Once in a while, we get requests to translate from English or French into North African dialects. For historical and political reasons, these languages are often referred to as dialects. But according to Ethnologue (www.ethnologue.com, see below) and other sources, these Arabic varieties are languages in their own right.
Colloquial Arabic in Libya, Tunisia, Algeria, and Morocco is somewhat far removed from Standard Arabic or Modern Standard Arabic, which is the official language of these countries. Simpler in grammar, much more limited in vocabulary, and often interspersed with loan words from other, mostly European, languages, vernacular Arabic is quite different and thus a language in itself.
Why is it more difficult to translate into these dialects (we will refer to them as dialects for practical purposes in the following)? Why do we take normal prices for these translations and not less? And why do we even sometimes refuse the request, even though it seems to be “easy”?
There are several reasons.
The first is the language itself. It is not an official language, in that there is no official grammar that a team of experts might have compiled. There is no standardized orthography which means that the language is not clearly recorded. There is, of course still a grammar, both de facto and linguistically recorded. There is also a kind of orthography that is more or less accepted. But there is no standard, no official version decided by governments. This, of course, makes “official” translations difficult.
Second, the languages merge into each other: West Tunisian is actually like East Algerian, but different from the Arabic found in the capital Algiers. Oran in western Algeria speaks very much like Eastern Moroccan. In the past, this meant that our employee in southern Tunisia did not always understand a text from Tunis very well. In conversations, one can get along, but the fixed text quickly becomes more complicated.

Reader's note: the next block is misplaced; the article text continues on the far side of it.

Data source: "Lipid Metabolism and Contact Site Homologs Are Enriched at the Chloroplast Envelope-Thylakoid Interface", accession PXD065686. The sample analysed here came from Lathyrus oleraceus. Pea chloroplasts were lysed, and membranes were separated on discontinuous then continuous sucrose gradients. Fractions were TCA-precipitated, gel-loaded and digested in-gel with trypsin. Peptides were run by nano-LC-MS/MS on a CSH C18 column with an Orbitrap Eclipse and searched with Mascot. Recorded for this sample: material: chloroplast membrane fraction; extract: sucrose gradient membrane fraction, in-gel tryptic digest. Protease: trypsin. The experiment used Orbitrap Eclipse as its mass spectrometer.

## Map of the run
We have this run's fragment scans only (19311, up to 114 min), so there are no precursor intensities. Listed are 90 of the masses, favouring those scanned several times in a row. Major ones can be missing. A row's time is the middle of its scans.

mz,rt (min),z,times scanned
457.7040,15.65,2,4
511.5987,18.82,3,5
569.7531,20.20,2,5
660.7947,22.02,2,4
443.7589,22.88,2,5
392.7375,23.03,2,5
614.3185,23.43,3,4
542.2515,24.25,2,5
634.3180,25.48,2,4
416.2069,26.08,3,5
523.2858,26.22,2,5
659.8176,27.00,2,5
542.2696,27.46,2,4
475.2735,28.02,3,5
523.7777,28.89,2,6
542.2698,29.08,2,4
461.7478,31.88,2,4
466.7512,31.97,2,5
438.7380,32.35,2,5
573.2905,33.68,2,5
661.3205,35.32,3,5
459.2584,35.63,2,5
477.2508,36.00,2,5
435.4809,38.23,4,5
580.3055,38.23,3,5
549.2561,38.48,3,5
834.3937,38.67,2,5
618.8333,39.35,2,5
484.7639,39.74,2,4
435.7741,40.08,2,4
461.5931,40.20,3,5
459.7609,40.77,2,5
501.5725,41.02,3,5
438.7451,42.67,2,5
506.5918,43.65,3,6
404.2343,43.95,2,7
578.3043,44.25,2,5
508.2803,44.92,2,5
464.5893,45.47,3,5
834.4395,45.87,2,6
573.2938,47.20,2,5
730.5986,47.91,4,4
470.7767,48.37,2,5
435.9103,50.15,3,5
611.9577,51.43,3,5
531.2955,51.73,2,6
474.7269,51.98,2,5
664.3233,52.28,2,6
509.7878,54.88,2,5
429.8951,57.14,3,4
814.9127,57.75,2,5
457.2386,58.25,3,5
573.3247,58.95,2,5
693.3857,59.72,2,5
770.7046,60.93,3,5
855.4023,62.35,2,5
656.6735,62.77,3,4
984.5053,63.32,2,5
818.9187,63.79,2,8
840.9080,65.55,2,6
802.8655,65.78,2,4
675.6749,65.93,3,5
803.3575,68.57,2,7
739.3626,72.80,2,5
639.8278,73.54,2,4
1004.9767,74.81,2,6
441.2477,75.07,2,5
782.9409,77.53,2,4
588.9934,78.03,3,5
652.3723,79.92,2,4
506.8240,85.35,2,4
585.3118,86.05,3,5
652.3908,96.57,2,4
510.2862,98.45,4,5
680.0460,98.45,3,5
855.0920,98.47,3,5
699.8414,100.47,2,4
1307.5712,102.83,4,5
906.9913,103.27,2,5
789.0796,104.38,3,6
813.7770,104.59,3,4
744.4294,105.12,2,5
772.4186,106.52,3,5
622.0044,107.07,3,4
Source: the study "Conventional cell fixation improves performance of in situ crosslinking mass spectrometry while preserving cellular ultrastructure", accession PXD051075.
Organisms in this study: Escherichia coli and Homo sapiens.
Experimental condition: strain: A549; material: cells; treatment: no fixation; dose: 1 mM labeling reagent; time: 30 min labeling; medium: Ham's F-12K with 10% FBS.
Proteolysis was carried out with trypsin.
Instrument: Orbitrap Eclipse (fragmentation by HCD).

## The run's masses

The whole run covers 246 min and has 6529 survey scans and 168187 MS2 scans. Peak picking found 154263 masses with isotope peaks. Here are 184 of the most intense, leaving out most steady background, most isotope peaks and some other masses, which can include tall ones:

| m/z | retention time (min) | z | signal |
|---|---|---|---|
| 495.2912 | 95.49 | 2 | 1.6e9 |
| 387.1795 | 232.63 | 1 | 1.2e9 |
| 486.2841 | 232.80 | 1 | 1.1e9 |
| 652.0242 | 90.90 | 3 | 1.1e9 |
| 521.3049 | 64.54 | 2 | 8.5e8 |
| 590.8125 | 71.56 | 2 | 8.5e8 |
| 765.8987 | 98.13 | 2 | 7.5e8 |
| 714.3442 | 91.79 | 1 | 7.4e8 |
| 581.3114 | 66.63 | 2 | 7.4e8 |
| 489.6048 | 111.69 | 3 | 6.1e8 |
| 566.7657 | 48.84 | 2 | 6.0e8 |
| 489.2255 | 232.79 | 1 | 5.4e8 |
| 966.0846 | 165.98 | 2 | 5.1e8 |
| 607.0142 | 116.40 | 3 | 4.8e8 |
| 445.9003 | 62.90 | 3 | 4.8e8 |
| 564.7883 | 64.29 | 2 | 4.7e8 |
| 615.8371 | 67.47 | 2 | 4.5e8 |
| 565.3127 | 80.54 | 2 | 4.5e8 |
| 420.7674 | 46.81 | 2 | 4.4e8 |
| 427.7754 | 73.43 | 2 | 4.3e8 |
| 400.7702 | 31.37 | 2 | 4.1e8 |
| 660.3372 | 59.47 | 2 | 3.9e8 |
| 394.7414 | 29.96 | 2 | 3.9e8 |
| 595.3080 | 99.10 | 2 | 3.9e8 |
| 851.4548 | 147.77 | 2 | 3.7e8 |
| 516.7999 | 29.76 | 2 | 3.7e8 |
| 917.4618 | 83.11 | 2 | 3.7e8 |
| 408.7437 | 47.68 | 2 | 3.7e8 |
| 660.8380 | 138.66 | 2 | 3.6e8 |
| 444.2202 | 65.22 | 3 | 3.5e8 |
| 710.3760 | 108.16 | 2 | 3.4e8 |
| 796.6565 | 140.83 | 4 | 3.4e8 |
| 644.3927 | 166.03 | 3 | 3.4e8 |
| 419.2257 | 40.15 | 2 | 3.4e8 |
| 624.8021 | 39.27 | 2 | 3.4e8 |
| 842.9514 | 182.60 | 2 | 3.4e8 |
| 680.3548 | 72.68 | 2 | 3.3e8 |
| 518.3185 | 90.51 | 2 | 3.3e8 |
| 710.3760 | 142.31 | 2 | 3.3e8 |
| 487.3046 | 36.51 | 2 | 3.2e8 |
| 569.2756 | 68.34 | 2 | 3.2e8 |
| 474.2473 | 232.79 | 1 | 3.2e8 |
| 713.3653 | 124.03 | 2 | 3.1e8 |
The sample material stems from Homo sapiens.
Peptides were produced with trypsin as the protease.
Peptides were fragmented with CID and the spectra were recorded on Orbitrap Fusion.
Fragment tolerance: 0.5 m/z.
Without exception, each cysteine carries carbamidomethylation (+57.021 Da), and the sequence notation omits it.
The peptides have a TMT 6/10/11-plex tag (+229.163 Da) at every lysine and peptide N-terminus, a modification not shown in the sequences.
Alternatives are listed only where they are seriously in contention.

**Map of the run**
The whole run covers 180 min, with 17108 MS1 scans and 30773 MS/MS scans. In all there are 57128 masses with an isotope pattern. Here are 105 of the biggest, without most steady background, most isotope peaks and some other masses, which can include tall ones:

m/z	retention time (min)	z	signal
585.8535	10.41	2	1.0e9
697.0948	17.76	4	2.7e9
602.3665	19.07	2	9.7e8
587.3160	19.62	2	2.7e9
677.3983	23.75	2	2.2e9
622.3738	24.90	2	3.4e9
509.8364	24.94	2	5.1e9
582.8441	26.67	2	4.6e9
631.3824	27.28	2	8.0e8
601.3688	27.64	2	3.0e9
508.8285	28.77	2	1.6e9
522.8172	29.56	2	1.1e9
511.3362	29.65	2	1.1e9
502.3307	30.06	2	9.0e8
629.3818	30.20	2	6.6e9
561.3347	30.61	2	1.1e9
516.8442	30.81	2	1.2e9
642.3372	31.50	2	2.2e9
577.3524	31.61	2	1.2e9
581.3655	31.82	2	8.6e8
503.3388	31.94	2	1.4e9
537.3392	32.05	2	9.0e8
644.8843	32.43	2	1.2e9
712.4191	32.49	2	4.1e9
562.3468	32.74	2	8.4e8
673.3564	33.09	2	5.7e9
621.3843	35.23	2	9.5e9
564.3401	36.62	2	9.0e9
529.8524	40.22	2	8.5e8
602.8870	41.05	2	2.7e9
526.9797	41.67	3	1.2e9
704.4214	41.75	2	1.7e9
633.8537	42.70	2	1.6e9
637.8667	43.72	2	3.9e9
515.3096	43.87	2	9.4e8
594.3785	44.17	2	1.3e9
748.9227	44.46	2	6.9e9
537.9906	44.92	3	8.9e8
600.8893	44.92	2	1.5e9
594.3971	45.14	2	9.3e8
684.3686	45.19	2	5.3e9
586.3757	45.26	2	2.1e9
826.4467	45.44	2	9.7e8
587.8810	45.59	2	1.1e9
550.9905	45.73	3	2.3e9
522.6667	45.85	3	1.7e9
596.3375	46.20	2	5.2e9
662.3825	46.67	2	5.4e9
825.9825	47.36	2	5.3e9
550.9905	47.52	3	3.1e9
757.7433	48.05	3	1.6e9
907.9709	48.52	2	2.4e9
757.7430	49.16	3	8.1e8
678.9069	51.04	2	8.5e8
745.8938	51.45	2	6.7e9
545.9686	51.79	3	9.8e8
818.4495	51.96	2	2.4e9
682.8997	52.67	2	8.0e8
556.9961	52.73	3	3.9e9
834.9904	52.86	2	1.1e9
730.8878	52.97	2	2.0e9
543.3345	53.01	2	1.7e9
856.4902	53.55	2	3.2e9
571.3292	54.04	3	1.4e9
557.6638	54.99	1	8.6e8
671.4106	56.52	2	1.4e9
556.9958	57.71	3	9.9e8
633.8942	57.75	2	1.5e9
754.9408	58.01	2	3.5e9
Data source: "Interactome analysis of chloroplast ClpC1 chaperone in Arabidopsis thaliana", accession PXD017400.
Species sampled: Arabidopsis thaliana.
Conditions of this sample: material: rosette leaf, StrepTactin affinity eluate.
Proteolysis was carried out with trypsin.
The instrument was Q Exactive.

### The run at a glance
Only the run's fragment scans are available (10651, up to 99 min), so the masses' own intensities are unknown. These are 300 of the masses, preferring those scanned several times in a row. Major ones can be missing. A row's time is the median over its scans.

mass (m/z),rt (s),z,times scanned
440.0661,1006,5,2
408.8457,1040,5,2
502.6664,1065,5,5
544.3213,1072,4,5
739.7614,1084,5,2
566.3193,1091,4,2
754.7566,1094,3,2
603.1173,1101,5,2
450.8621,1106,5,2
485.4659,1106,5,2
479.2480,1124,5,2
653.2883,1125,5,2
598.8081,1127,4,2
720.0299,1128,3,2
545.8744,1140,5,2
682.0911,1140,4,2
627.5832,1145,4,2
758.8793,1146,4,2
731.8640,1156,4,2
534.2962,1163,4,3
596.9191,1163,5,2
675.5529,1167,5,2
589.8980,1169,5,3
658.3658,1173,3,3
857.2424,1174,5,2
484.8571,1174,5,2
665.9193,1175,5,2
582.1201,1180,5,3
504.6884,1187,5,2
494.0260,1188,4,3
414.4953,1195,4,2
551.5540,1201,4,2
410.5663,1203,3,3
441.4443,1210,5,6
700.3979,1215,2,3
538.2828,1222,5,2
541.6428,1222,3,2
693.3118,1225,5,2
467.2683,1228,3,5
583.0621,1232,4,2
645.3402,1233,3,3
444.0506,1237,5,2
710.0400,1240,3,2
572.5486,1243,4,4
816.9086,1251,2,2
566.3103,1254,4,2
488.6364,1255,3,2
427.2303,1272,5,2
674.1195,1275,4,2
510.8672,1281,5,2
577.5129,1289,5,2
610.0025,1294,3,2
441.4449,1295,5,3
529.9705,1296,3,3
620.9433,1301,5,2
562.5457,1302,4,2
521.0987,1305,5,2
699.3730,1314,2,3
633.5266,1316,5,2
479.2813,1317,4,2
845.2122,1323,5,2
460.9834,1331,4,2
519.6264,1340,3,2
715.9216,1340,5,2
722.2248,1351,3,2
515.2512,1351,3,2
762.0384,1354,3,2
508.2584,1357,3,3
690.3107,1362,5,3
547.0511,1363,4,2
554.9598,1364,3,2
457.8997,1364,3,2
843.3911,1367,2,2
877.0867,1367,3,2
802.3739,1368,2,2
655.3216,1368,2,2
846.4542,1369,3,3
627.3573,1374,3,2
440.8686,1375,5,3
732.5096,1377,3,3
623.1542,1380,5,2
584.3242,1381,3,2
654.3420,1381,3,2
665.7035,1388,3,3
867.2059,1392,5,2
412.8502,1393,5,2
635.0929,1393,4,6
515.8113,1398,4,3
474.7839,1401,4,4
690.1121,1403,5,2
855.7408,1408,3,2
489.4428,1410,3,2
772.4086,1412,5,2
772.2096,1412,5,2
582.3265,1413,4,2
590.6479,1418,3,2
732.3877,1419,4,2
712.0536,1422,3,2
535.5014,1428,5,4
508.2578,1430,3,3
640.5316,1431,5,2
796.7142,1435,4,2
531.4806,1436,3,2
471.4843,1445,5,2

The third reason is the prestige of the language among the speakers of these dialects: there is none. For many people on the street, the dialect is not a variant of Arabic that has any value. The written language and the news language are in Standard Arabic, and that’s actually the important language for a great many people. This low regard for dialects goes so far that many believe them to have no grammar or rules at all and therefore no value.
The fourth reason is a very practical one: because the requests for dialect work are rare and the projects are often special, the normal rules for translation work do not apply or apply only to a limited extent. Consequently there needs to be much more agreement and discussion among the translation team. When translating from an Arabic dialect into another language, and thus the source text is in the dialect, things often work out quite well. But the other way around is much more difficult, because you have to agree on many orthographic and grammatical points first.
For these reasons, our normal price for translations is also valid for the dialects. Even though Tunisian Arabic is the native language of our staff in Tunis and they can work quickly and well with it, there are often administrative issues which require extra work.
Information on the languages. Not all content on ethnologue.com is available for free.
A bibliography and some information on our languages can be found here at Glottolog